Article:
Tuesday, January 1, 2013

Talking past one another on gun violence

When I was in college many years ago, as both an art technique exercise and a meditation, I hand-drew a large copy of the ancient illustration at left. You may not be able to see the details well here, but what's most striking about it for me is how happy and industrious the monks are in contrast to the stolid world-weariness of the elephant.

The Courier's letters section has been awash in chatter about guns and gun violence since the Newtown massacre. The current round is larger in scale than usual, but not much different in quality than the reactions to any previous mention of guns on the op-ed page. I'd like to be optimistic that people are waking up to the seriousness of our national problem with guns, but, well, you know.

It would just be nice if for once we could hold back on the rush to frame the issue, which is really all that's going on.

The gun lovers want to put the frame on the individual who did the deed, and in this case they're focusing on his developmental disability, blithely unconcerned about tarring everyone who's mentally challenged with the broad brush of scary difference.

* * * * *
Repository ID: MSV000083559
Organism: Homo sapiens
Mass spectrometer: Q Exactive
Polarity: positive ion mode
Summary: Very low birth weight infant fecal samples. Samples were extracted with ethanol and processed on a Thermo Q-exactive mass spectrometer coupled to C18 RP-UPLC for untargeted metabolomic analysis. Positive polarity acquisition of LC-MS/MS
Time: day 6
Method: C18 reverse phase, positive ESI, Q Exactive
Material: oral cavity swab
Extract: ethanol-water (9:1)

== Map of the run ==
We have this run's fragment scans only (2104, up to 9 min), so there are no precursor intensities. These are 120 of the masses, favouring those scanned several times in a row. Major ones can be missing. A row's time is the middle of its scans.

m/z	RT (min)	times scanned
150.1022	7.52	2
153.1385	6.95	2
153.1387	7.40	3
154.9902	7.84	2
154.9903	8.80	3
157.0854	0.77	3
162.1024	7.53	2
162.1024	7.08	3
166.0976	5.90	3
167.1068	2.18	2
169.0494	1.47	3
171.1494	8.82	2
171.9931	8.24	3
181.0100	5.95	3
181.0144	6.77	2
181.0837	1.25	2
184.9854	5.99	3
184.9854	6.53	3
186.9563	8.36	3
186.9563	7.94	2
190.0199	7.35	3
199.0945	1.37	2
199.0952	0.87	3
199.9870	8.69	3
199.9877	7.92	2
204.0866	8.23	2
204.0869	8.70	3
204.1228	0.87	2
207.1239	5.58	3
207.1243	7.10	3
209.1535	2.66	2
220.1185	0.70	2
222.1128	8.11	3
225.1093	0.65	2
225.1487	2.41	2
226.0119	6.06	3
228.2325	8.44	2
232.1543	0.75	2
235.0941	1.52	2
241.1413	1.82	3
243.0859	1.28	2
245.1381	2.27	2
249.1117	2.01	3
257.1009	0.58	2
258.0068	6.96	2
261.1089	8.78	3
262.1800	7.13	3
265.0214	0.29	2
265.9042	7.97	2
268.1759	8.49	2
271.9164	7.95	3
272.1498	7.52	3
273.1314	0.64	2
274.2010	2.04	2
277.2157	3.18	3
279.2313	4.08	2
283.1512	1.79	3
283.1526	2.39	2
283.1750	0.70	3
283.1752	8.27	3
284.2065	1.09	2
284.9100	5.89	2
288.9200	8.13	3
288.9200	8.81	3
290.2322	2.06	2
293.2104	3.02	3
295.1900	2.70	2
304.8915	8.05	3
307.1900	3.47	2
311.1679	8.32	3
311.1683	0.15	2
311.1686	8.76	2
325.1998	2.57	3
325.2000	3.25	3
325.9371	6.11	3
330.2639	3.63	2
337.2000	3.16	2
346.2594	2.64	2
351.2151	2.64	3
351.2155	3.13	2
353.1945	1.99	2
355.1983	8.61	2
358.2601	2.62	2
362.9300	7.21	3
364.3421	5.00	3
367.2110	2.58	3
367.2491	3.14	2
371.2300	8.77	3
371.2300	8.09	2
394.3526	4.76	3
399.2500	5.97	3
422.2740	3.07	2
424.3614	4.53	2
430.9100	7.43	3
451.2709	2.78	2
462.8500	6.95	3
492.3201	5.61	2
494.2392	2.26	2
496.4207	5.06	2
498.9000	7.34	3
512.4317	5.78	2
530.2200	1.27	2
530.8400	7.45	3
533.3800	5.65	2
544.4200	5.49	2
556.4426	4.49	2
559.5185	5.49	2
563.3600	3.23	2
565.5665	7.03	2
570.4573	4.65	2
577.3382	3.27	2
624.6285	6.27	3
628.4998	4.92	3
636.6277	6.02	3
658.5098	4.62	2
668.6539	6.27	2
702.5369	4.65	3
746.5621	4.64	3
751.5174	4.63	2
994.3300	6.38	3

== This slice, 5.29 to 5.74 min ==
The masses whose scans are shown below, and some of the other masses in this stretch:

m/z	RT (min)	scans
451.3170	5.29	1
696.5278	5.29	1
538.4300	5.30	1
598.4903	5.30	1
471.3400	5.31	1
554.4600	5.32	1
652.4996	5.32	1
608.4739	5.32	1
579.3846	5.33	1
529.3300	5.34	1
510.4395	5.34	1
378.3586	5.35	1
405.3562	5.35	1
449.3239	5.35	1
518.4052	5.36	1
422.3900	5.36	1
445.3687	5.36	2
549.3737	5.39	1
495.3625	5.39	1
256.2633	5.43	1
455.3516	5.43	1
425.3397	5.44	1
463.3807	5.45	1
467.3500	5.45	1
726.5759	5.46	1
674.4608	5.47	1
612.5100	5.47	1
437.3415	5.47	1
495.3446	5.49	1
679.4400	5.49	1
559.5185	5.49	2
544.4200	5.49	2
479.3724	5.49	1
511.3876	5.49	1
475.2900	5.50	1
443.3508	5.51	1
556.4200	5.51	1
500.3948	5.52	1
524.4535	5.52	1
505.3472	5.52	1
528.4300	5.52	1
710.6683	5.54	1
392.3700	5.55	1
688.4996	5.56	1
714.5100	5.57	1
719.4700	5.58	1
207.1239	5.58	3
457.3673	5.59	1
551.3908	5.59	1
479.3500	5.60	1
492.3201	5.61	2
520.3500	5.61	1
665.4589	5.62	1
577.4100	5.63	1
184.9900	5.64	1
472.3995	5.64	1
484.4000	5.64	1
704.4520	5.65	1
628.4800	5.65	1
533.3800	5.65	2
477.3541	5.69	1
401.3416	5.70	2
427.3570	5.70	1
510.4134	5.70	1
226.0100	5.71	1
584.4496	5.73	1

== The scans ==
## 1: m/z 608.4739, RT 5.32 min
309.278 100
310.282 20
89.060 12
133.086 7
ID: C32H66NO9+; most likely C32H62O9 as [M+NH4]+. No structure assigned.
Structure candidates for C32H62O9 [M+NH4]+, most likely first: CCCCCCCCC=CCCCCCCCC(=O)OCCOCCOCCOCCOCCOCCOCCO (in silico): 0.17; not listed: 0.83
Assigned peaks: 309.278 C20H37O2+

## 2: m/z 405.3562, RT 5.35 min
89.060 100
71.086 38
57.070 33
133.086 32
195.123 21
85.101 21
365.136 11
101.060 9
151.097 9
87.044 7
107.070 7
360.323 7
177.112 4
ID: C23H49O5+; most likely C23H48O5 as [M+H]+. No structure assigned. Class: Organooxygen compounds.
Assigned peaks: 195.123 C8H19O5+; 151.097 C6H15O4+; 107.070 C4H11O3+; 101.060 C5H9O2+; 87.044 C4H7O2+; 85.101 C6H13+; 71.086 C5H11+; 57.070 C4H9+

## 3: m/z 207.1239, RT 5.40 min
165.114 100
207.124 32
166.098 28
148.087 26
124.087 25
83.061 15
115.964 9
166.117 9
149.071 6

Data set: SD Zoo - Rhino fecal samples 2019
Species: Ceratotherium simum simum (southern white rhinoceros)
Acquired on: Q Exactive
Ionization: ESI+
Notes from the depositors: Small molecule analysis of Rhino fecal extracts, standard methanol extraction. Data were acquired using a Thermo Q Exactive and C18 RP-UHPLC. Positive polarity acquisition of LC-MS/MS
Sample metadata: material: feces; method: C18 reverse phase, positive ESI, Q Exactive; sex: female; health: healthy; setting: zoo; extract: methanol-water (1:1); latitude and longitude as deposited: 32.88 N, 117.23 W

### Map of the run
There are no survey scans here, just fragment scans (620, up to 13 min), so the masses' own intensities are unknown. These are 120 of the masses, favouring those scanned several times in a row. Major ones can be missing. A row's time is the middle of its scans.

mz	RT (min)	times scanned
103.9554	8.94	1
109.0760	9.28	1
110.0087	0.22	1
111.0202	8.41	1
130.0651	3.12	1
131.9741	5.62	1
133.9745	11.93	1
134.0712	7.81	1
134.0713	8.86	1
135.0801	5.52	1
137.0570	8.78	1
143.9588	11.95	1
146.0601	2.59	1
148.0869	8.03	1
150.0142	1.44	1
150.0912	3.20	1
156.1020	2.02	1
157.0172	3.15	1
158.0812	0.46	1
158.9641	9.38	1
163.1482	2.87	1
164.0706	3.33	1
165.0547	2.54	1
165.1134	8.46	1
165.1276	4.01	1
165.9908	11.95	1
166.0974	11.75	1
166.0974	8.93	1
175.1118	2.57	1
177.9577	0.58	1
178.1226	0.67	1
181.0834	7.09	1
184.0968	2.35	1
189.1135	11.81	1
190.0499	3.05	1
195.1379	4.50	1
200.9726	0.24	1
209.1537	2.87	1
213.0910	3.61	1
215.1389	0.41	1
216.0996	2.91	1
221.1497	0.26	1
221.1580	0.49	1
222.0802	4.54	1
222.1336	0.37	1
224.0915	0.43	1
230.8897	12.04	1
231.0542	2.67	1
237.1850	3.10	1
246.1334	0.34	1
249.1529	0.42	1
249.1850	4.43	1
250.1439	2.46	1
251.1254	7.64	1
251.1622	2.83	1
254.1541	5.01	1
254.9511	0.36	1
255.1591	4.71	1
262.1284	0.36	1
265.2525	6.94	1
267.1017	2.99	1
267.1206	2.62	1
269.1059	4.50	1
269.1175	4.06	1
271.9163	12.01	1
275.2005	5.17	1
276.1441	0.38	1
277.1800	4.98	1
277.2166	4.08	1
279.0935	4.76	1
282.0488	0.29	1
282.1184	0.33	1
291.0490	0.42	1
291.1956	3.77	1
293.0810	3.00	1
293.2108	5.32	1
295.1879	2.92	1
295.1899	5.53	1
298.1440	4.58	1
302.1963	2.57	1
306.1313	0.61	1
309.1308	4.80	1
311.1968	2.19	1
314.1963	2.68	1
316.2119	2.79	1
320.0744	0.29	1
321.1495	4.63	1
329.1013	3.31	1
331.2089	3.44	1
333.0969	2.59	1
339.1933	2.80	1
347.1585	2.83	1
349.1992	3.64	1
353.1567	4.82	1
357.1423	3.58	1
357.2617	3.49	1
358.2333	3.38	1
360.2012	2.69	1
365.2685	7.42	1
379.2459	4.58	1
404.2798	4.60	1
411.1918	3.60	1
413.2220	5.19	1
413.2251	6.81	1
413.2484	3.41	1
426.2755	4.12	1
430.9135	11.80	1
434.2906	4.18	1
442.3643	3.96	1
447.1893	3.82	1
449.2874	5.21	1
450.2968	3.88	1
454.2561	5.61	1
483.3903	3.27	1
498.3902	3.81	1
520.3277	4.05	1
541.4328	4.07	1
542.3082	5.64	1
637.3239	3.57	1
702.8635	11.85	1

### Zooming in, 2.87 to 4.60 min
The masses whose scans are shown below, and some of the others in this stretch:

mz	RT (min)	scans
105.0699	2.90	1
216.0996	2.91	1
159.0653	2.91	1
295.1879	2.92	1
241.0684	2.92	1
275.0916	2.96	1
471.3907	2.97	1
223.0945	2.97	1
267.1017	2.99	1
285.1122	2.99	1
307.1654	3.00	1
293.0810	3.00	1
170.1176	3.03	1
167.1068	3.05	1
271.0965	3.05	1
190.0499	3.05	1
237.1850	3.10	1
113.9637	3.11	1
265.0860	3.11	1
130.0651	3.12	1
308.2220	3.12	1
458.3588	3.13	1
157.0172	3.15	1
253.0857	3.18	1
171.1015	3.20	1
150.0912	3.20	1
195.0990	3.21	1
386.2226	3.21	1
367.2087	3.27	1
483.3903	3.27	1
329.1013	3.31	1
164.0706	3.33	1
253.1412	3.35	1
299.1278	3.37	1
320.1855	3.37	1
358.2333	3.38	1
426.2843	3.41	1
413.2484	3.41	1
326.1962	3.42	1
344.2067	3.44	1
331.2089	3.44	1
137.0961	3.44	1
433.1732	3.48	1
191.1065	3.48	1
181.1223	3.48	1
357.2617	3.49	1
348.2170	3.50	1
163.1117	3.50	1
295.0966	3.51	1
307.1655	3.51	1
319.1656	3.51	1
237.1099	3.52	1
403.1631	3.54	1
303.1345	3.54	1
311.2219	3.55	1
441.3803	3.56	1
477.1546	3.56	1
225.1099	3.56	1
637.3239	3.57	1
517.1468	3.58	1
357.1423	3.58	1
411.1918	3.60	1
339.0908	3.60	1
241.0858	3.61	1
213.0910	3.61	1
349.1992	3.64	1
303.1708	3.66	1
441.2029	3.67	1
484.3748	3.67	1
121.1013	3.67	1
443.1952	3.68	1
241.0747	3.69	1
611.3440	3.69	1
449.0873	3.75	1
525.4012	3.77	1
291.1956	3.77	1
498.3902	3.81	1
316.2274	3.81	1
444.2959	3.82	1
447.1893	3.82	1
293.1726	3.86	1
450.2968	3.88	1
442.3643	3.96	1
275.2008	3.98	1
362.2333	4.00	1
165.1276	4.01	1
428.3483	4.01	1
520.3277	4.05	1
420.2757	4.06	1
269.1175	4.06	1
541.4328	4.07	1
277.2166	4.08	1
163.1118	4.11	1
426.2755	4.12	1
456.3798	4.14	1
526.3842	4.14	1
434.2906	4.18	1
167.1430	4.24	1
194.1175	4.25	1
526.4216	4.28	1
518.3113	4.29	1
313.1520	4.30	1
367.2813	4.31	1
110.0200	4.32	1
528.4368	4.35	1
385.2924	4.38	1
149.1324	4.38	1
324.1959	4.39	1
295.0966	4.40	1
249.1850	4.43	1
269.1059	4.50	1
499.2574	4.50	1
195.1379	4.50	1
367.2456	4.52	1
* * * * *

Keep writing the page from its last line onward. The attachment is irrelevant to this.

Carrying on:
The gun despisers want to put the frame on the weapons and the truly insane ease of access to them in this society, unconcerned about the many owners of firearms who keep them safe and under control.

Both these perspectives include essential truths. Both insist that there's nothing more to the picture, and as long as we refuse to put our arms completely around the problem, we can never come close to a solution or even useful alleviation of the incessant damage.

When will we accept the wisdom that we're unwilling and perhaps unable to see the whole picture? Could we at least reject the relentless framing, which amounts to putting out our own eyes, and open ourselves to seeing and hearing something new here?

The letters and comments are a complete waste of time, so I'm not linking to any of them.

It's a day for resolutions, and I'd like to hope that as a nation we can resolve to be better people, take better care of one another, pay better attention, and fear one another less.